Government proposing increase of highly toxic substances in drinking water

Tuesday 29 March 2022, 2:48AM

By Greenpeace Aotearoa


Greenpeace and the Pesticide Action Network today expressed "outrage" that Taumata Arowai is proposing to increase the permissible amount of 17 toxic chemicals, substances and radioactive materials in New Zealander’s drinking water.

Atrazine is one of over a dozen substances that will see an increase in permissible contamination levels in drinking water under the agency's current proposals. Linked to cancers, tumors and birth defects, Atrazine is banned in 42 countries including every European Union Country, but is still legal in New Zealand.

Pesticides Action Network spokesperson Dr Meriel Watts says, "There is no safe level of exposure to the herbicide atrazine, yet the Government proposes to increase the permissible level of drinking water contamination by 50 times (from 0.002mg/L to 0.1mg/L). It’s outrageous. This is an endocrine disrupting substance: we should be banning it, not saying ‘it’s ok to drink more of it’."

Dr Watts also pointed out that the proposal to increase maximum acceptable values of some of the chemicals simply by increasing the weight of people used in risk calculations is totally unacceptable: "the weight used is for an average 70 kg male, but what about women? And what about children? The permissible levels should be based on potential impacts on the unborn foetus as the most vulnerable life stage."

Taumata Arowai was created last year as the new drinking water regulator. As part of its review of the standards put in place to ensure drinking water does not contain dangerous amounts of substances that are toxic to humans it is proposing to increase or place no restriction on the permissible contamination volume of 17 substances while lowering or creating a maximum acceptable value (MAV) on 8 others. Today is the final day for submissions on the proposed changes.

Greenpeace Senior Campaigner Steve Abel notes that "nitrate - which comes mainly from synthetic nitrogen fertiliser and dairy cow urine - is not even considered for a review, despite scientists warning that it could be causing 100 cases of colorectal cancer and 40 deaths per year in New Zealand. Instead of protecting drinking water, the standards do the opposite by allowing more contamination of drinking water."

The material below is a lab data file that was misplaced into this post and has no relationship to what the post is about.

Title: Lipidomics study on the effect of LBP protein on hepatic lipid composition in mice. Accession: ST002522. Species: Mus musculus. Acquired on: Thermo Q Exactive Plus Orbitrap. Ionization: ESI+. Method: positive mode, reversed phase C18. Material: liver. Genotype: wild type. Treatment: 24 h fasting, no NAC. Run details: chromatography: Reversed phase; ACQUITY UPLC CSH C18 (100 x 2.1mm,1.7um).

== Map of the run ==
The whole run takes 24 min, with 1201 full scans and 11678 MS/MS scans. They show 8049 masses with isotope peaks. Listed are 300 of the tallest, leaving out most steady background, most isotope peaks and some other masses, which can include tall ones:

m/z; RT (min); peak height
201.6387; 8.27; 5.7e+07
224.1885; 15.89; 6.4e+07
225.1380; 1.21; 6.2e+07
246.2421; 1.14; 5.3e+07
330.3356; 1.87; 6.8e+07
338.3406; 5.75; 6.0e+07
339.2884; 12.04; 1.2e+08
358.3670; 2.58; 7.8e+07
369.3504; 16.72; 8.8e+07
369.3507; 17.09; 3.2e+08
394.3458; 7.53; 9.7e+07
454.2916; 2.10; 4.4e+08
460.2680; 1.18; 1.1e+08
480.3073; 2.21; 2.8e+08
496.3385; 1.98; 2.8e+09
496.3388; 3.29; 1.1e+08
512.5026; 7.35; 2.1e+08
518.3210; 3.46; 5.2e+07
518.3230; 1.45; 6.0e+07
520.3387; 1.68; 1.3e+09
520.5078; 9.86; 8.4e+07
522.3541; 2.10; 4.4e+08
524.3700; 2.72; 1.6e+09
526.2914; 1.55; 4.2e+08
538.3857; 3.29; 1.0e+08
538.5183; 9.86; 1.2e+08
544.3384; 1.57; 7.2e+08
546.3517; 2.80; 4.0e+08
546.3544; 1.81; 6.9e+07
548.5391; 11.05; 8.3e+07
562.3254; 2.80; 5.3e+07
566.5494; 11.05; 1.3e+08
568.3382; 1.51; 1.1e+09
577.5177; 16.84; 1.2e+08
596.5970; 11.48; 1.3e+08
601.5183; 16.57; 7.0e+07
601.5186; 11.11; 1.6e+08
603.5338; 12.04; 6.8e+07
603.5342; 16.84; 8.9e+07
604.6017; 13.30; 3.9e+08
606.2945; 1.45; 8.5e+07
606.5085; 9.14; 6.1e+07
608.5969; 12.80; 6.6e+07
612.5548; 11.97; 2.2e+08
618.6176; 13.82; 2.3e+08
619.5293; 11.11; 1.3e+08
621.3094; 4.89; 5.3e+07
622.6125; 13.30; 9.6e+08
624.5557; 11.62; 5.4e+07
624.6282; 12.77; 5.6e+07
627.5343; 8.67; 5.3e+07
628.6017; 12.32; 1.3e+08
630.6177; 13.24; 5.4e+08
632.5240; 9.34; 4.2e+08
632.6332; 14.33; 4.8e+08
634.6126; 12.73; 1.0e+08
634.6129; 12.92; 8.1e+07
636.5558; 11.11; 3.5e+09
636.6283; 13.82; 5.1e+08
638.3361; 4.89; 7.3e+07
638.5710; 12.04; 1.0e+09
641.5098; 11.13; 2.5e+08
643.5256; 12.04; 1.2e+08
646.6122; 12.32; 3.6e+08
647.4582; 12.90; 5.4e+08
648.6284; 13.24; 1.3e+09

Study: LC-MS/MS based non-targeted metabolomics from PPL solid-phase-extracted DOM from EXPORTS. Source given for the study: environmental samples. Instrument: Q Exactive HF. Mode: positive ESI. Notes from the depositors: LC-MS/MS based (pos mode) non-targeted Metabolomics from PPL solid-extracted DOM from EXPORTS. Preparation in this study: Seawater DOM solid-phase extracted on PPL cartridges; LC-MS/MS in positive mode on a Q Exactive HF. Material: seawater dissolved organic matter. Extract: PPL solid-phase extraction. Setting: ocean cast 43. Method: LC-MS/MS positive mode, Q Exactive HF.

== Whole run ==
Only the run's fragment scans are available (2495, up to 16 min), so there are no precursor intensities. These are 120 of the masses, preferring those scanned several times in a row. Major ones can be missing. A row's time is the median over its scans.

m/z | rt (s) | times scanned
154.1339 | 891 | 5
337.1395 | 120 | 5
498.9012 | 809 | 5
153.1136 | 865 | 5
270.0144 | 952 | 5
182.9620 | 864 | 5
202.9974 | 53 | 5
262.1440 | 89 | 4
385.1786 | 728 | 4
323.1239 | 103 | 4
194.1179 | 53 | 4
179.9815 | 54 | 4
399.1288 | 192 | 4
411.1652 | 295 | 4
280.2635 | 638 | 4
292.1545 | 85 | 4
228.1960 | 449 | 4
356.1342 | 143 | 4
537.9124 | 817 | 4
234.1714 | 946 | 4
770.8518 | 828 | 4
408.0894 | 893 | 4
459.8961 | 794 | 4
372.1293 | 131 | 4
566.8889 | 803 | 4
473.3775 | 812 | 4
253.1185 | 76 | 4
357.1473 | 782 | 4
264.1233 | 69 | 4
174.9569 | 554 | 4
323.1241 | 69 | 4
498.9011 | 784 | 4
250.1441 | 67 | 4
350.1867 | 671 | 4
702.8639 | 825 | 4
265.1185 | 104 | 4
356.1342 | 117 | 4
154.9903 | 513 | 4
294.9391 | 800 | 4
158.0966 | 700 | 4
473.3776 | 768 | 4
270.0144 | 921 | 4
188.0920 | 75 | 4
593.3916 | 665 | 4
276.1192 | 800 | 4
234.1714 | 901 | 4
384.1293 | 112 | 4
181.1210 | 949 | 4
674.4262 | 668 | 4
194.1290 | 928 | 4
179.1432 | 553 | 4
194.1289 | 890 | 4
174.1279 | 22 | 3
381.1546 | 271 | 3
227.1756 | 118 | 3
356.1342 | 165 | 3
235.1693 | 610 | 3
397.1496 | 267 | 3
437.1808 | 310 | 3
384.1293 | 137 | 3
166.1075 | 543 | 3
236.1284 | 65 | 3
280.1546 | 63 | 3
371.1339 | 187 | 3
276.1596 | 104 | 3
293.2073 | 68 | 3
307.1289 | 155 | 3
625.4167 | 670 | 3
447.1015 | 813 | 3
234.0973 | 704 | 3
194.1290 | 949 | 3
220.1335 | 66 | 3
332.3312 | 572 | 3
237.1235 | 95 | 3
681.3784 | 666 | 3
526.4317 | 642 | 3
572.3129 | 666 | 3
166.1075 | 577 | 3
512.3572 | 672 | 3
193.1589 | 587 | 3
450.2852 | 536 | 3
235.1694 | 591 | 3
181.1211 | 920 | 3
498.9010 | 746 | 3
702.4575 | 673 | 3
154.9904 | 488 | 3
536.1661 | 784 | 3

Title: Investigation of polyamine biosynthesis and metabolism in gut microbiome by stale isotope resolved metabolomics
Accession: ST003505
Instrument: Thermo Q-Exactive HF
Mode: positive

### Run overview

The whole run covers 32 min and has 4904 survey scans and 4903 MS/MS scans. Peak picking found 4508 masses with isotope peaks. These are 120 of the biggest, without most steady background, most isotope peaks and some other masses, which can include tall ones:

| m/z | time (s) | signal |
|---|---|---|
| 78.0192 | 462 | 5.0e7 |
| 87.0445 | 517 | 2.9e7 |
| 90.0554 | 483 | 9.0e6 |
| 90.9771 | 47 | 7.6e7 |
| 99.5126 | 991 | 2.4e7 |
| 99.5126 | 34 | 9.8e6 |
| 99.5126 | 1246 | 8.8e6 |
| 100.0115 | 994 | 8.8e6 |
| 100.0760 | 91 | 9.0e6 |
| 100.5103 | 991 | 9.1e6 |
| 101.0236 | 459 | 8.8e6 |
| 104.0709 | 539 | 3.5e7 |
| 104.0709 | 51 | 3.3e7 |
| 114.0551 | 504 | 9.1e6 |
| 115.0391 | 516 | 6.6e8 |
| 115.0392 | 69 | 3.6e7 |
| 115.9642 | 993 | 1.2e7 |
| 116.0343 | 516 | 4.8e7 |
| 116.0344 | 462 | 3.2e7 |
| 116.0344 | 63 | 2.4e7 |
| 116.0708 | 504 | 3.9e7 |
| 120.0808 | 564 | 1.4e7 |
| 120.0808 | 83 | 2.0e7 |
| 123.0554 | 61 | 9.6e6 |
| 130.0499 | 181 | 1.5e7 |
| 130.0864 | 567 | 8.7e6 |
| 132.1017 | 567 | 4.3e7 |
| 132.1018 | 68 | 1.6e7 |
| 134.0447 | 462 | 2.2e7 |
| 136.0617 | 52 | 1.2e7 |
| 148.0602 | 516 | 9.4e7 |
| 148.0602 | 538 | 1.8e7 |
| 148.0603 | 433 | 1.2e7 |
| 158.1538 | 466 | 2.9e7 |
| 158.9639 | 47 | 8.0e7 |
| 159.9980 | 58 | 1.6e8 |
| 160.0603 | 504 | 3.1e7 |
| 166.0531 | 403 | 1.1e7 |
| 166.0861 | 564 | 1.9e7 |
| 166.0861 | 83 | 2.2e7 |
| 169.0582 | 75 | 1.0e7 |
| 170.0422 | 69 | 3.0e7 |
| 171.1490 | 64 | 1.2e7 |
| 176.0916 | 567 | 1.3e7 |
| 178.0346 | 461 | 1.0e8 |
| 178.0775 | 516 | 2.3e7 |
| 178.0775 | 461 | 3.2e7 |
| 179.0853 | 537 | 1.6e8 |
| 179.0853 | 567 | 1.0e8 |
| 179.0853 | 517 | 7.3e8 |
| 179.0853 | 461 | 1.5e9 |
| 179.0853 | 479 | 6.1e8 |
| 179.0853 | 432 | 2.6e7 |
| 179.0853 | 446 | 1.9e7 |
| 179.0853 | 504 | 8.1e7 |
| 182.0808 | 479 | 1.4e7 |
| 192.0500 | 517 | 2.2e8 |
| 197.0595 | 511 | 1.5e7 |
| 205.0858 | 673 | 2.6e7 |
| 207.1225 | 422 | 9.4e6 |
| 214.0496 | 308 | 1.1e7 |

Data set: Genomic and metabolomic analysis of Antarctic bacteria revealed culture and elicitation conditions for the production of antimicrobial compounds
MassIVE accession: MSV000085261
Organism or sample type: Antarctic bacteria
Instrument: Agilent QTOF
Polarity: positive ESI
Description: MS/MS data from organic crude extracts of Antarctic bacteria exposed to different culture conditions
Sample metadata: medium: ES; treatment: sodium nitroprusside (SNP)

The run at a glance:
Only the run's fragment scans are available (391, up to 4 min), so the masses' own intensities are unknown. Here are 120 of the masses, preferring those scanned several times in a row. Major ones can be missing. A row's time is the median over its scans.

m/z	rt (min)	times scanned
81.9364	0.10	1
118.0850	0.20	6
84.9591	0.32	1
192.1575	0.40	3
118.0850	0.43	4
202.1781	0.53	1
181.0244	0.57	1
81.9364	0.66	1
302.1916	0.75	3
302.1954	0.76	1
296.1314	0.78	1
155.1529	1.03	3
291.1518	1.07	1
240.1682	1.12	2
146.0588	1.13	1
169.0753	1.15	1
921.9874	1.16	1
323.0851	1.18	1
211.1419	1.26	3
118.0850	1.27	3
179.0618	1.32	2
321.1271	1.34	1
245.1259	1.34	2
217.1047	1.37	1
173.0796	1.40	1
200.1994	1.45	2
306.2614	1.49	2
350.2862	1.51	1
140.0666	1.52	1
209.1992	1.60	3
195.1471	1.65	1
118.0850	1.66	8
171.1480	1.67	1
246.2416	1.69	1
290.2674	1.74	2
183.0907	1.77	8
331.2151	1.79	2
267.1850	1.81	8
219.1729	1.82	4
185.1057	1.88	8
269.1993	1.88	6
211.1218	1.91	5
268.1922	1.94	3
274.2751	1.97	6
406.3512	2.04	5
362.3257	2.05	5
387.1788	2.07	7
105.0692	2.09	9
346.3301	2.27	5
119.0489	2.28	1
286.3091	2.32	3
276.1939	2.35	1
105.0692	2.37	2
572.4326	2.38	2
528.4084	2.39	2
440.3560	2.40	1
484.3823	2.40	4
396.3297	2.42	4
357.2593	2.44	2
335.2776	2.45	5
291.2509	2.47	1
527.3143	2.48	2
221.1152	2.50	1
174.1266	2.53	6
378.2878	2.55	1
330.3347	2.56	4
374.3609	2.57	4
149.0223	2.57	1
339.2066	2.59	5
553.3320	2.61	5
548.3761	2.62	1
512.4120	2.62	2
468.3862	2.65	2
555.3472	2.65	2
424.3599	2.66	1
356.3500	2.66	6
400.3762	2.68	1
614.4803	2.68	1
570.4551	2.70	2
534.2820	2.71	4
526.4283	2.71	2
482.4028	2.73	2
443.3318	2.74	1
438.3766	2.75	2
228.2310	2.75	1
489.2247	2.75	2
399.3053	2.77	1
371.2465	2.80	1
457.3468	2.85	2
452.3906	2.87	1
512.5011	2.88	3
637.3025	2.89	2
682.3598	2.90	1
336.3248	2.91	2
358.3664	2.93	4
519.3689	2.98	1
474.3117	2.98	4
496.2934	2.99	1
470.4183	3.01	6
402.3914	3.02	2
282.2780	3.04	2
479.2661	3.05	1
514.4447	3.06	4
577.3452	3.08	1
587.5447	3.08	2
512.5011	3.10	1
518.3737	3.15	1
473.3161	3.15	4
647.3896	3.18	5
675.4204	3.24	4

"The Taumata Arowai proposals are serving the agri-chemical companies, not protecting the right of all people to safe drinking water.

"People imagined when Taumata Arowai was created that our drinking water would get safer but this plan gives chemical companies like Ravensdown a pass to contaminate our drinking water with higher levels of dangerous toxins," said Abel.

Ravensdown - whose primary business is selling fertiliser like synthetic nitrogen - also sells Atrazine herbicide in New Zealand. Their brand of the product - Atraflo - lists the substance as "Very toxic to aquatic organisms; Very toxic to the soil environment; and harmful to terrestrial vertebrates."

Parliamentary Commissioner for the Environment Simon Upton points out in his recent report ‘Knowing What’s out there: Regulating the environmental fate of chemicals’, Aotearoa has a very poor track record of monitoring what is already in the environment.

Dr Watts says "This is not a time for saying ‘let’s pour more into it’ when we don’t even know what is there now. As the Parliamentary Commissioner said, we need to be asking the right questions. And the right question here is: why do we want to enable more pollution of our environment and danger to human health?"

"Taumata Arowai is off to a terrible start if its first review of water contamination leads to an increase in exposure to these highly toxic and dangerous substances," said Watts.

The organisations have both made submissions opposing the raising of the MAV for the 17 substances in question but support proposals to create contamination limits for the PFOS, PFHxs and PFOA fire foam chemicals.